Comic characters have blind obsessions that they don’t see. Self-awareness changes the character permanently. Going back to Harry Potter, plenty of characters have a sense of humor — Dumbledore, McGonagall, Lupin — but the characters who provide some comic relief are the obsessive ones. Arthur Weasley and his Muggle artifacts, Hagrid and his dangerous beasts, Argus Filch and his desire to string students up by their thumbs. If they ever had a moment of insight in which they realized they might be acting a little ridiculous, actually, and should probably tone it down, we’d all be so disappointed!

Exposition is like bullets characters shoot to get what they want. We’ve all read scenes where characters could have got what they wanted by shooting an exposition bullet, but held back that information purely because the author wasn’t ready for the protagonist — or the reader — to know it yet. It destroys the illusion that there’s an independent brain in there.

Your first idea is a cliche: throw out 90% of what you write, and keep the best 10%. I was still working on my paper dolls when I read Story, and this bit of advice helped me immediately. I got in the habit of drawing an outfit, then taking another stab at the same idea from a different angle. My second one was always more creative and fun. So it applies to anything, but it’s especially true for writing. David Freeman advises writers to “find the cliche and throw it away” – that is, to identify what the cliche scene, reaction, character, etc. in any given situation would be, then consciously write something else.

Show the ‘telling details’ that establish character and setting. Think about what it is you want to convey about the setting that’s related to character or plot, then express it in a handful of small, perfectly chosen details instead of a paragraph of description that your readers will tune out. Any single item in my living room reveals something about my family, so what I chose to focus on would depend on the story I was trying to tell. A story about a harried mama who’s also a writer? I could focus on the paper chain I use to motivate myself to reach my writing goals, so long it loops all through the living room and dining room, the four baskets of clean laundry I haven’t folded and put away yet, and the jury duty summons pinned to a cork board by my desk. Those three things tell you more than an exhaustive catalog of what’s cluttering up my desk.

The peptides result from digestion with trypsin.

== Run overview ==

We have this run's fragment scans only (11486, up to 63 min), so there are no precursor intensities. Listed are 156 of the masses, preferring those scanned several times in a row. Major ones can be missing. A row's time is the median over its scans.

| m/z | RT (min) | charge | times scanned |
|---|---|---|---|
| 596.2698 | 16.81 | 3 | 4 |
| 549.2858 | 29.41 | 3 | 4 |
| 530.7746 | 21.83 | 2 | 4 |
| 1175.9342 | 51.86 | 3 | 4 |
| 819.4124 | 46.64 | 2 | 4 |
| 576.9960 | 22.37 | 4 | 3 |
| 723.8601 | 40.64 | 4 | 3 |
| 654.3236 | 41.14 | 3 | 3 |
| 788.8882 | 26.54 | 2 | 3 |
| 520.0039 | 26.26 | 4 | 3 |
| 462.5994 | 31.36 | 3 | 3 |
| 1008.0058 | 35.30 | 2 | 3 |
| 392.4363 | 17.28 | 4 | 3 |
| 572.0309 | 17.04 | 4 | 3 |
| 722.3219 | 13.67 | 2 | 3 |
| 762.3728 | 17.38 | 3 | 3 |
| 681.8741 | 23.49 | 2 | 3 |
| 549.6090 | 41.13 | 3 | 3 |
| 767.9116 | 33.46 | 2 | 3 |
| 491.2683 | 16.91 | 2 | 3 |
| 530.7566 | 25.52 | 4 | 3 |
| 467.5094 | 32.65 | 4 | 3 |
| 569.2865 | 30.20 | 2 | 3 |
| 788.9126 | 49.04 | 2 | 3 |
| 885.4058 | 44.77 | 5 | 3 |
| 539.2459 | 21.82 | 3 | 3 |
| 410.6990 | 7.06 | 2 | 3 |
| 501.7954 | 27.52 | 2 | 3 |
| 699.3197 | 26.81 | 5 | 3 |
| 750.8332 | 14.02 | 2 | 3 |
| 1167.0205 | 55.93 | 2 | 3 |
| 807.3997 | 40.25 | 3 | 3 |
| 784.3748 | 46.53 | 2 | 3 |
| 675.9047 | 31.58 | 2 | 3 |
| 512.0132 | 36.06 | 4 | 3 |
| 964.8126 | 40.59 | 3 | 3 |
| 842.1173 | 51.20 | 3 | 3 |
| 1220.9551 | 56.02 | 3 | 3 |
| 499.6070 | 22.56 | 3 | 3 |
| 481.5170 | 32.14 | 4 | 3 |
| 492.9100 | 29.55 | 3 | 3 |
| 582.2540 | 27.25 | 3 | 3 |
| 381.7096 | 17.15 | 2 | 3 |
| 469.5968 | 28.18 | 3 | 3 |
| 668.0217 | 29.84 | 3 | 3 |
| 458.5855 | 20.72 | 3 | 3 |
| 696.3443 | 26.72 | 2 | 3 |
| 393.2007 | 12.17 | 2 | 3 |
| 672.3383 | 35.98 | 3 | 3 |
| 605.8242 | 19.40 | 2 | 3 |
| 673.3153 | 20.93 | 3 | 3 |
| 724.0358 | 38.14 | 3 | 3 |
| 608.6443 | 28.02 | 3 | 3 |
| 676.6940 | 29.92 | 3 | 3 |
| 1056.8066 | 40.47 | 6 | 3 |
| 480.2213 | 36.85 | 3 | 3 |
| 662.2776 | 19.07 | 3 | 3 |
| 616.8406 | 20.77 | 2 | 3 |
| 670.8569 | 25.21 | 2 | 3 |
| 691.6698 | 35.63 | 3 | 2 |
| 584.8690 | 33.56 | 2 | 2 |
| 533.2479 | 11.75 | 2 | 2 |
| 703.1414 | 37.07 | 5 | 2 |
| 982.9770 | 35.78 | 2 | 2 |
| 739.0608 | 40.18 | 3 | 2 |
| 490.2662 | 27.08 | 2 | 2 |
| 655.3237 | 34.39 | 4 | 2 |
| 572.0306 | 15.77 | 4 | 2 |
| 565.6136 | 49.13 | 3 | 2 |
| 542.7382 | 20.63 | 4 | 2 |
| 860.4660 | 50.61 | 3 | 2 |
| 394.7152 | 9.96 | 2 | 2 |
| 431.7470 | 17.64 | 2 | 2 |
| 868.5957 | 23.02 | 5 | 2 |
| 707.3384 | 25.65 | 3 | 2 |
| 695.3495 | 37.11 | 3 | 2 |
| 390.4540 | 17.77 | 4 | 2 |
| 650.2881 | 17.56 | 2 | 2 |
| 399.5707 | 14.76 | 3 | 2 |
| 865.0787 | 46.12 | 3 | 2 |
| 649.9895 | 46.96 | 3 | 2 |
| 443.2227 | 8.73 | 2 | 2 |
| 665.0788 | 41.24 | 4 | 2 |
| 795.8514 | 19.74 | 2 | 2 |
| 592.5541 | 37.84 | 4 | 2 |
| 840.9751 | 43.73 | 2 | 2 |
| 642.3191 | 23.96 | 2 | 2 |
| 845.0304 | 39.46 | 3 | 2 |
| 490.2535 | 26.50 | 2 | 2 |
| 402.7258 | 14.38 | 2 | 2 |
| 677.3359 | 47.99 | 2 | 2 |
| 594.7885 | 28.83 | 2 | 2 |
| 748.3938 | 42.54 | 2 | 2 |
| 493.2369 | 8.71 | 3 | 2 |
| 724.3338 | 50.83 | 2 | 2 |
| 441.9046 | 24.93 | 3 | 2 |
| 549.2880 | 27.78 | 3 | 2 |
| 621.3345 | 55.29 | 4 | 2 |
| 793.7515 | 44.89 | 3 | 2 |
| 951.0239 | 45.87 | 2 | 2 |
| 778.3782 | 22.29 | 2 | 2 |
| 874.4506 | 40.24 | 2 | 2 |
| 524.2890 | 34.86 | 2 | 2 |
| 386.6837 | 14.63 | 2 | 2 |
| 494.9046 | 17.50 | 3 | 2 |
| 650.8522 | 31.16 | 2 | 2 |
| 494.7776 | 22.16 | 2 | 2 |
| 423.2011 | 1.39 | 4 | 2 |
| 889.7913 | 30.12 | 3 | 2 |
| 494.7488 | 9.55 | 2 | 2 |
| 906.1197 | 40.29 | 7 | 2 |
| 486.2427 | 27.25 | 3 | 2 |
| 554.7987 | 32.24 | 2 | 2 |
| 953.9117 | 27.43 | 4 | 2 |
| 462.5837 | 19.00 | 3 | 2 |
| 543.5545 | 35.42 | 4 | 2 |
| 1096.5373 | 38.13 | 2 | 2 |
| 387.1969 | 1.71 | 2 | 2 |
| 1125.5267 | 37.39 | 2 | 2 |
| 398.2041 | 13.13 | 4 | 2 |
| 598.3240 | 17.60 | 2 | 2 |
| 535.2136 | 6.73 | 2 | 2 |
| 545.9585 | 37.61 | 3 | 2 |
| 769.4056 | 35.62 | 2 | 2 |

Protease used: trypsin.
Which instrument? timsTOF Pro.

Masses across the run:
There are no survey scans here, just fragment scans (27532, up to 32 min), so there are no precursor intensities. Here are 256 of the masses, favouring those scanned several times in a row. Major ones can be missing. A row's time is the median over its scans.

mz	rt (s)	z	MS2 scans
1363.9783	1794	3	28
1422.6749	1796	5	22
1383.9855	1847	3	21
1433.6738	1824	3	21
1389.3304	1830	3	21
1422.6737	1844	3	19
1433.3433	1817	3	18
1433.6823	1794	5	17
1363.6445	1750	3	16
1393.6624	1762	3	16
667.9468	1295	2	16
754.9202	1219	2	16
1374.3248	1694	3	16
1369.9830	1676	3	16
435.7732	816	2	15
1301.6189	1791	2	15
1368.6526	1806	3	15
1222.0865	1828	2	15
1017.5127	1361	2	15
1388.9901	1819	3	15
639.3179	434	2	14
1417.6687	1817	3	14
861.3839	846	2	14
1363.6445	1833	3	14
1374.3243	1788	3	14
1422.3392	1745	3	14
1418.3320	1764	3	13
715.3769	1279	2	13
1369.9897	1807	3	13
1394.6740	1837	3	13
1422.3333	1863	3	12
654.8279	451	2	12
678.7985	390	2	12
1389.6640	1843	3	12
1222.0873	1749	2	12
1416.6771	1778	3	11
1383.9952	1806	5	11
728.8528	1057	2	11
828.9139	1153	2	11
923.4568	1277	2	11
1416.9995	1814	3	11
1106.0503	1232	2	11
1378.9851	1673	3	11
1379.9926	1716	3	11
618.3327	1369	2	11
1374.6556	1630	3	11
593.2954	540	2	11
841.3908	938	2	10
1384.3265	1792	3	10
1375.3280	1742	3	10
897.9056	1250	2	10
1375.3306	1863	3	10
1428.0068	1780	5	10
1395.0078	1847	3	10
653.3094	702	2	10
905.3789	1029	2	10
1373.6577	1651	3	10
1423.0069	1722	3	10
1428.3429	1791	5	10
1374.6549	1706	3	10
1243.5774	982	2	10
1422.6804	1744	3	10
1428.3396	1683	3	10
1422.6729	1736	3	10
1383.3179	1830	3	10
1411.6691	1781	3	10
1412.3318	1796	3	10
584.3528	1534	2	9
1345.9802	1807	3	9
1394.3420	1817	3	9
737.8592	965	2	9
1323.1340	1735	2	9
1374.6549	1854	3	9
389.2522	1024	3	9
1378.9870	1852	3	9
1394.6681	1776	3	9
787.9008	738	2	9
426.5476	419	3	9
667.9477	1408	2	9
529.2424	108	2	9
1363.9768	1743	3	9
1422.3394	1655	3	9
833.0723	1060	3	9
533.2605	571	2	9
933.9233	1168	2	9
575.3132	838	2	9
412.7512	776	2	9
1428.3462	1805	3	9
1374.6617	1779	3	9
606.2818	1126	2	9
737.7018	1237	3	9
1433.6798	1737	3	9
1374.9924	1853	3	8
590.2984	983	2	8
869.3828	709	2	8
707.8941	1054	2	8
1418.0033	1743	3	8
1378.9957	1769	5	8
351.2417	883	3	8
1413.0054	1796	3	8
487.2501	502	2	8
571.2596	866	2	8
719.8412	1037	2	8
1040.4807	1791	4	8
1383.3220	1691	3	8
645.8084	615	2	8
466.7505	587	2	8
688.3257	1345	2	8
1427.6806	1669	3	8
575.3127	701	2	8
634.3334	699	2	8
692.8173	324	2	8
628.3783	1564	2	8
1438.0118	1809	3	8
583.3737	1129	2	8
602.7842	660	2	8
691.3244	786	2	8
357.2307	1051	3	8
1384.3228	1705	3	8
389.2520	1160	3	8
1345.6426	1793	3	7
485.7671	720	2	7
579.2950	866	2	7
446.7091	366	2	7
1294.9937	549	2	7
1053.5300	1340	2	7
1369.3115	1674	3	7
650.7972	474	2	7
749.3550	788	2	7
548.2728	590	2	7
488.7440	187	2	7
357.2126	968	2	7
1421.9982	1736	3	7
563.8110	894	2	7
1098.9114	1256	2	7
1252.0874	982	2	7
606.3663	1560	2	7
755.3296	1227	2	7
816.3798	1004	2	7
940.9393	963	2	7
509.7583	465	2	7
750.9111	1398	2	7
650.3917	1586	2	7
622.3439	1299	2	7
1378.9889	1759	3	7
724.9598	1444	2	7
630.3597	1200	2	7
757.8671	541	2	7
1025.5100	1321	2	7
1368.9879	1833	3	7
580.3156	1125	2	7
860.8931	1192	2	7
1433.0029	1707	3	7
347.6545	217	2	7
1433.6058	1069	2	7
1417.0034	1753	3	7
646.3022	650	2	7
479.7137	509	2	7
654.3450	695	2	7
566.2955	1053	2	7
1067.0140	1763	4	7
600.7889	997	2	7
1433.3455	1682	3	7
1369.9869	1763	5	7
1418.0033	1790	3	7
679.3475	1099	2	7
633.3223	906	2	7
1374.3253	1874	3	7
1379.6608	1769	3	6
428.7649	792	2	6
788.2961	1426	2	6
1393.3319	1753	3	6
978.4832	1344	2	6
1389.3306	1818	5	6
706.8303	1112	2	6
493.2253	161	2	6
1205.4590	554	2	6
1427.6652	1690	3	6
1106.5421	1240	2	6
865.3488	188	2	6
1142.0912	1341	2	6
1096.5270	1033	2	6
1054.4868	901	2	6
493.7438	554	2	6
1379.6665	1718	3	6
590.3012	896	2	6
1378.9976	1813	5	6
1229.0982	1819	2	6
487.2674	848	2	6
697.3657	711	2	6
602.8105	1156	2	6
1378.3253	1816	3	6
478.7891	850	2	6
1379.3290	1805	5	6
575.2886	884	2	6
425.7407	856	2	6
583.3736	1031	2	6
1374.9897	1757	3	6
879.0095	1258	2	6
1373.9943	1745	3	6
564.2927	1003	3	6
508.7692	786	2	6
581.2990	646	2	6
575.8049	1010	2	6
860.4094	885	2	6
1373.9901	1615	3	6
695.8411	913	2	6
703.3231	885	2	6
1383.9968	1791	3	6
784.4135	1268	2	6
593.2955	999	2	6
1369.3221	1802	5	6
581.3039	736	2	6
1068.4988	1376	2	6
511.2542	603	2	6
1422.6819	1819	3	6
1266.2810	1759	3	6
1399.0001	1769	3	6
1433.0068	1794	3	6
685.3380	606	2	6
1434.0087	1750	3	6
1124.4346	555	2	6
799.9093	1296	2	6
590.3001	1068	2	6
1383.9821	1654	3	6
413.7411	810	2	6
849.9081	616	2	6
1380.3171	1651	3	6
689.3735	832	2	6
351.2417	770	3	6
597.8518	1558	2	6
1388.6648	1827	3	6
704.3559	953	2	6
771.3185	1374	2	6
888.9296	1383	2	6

Reflect the way society’s values are changing, uncover new insights about them and present them to the audience. This principle always reminds me of two movies that came out in 2015: Mad Max: Fury Road and the live-action Cinderella. Mad Max could have treated Furiosa as a love interest and the Wives as giggly, catty non-entities, and it still could have made a pile of money. But instead it told a story about women who had agency, value and strength, and the effect was astounding, felt fresh and created buzz for the movie. Now, look at Cinderella. In this version she’s grown to adulthood accustomed to a comfortable life, respect and power over others, yet meekly accepts increasingly cruel treatment. The climax of the movie hinges on whether her mouse friends will open the window in time for the prince to hear her singing; she doesn’t play a part in it. To me, it just came off as “When nice girls put up with abuse, they get rewarded by the universe.” The dress might have cost $12,000, but a lot of us are sick of buying that message.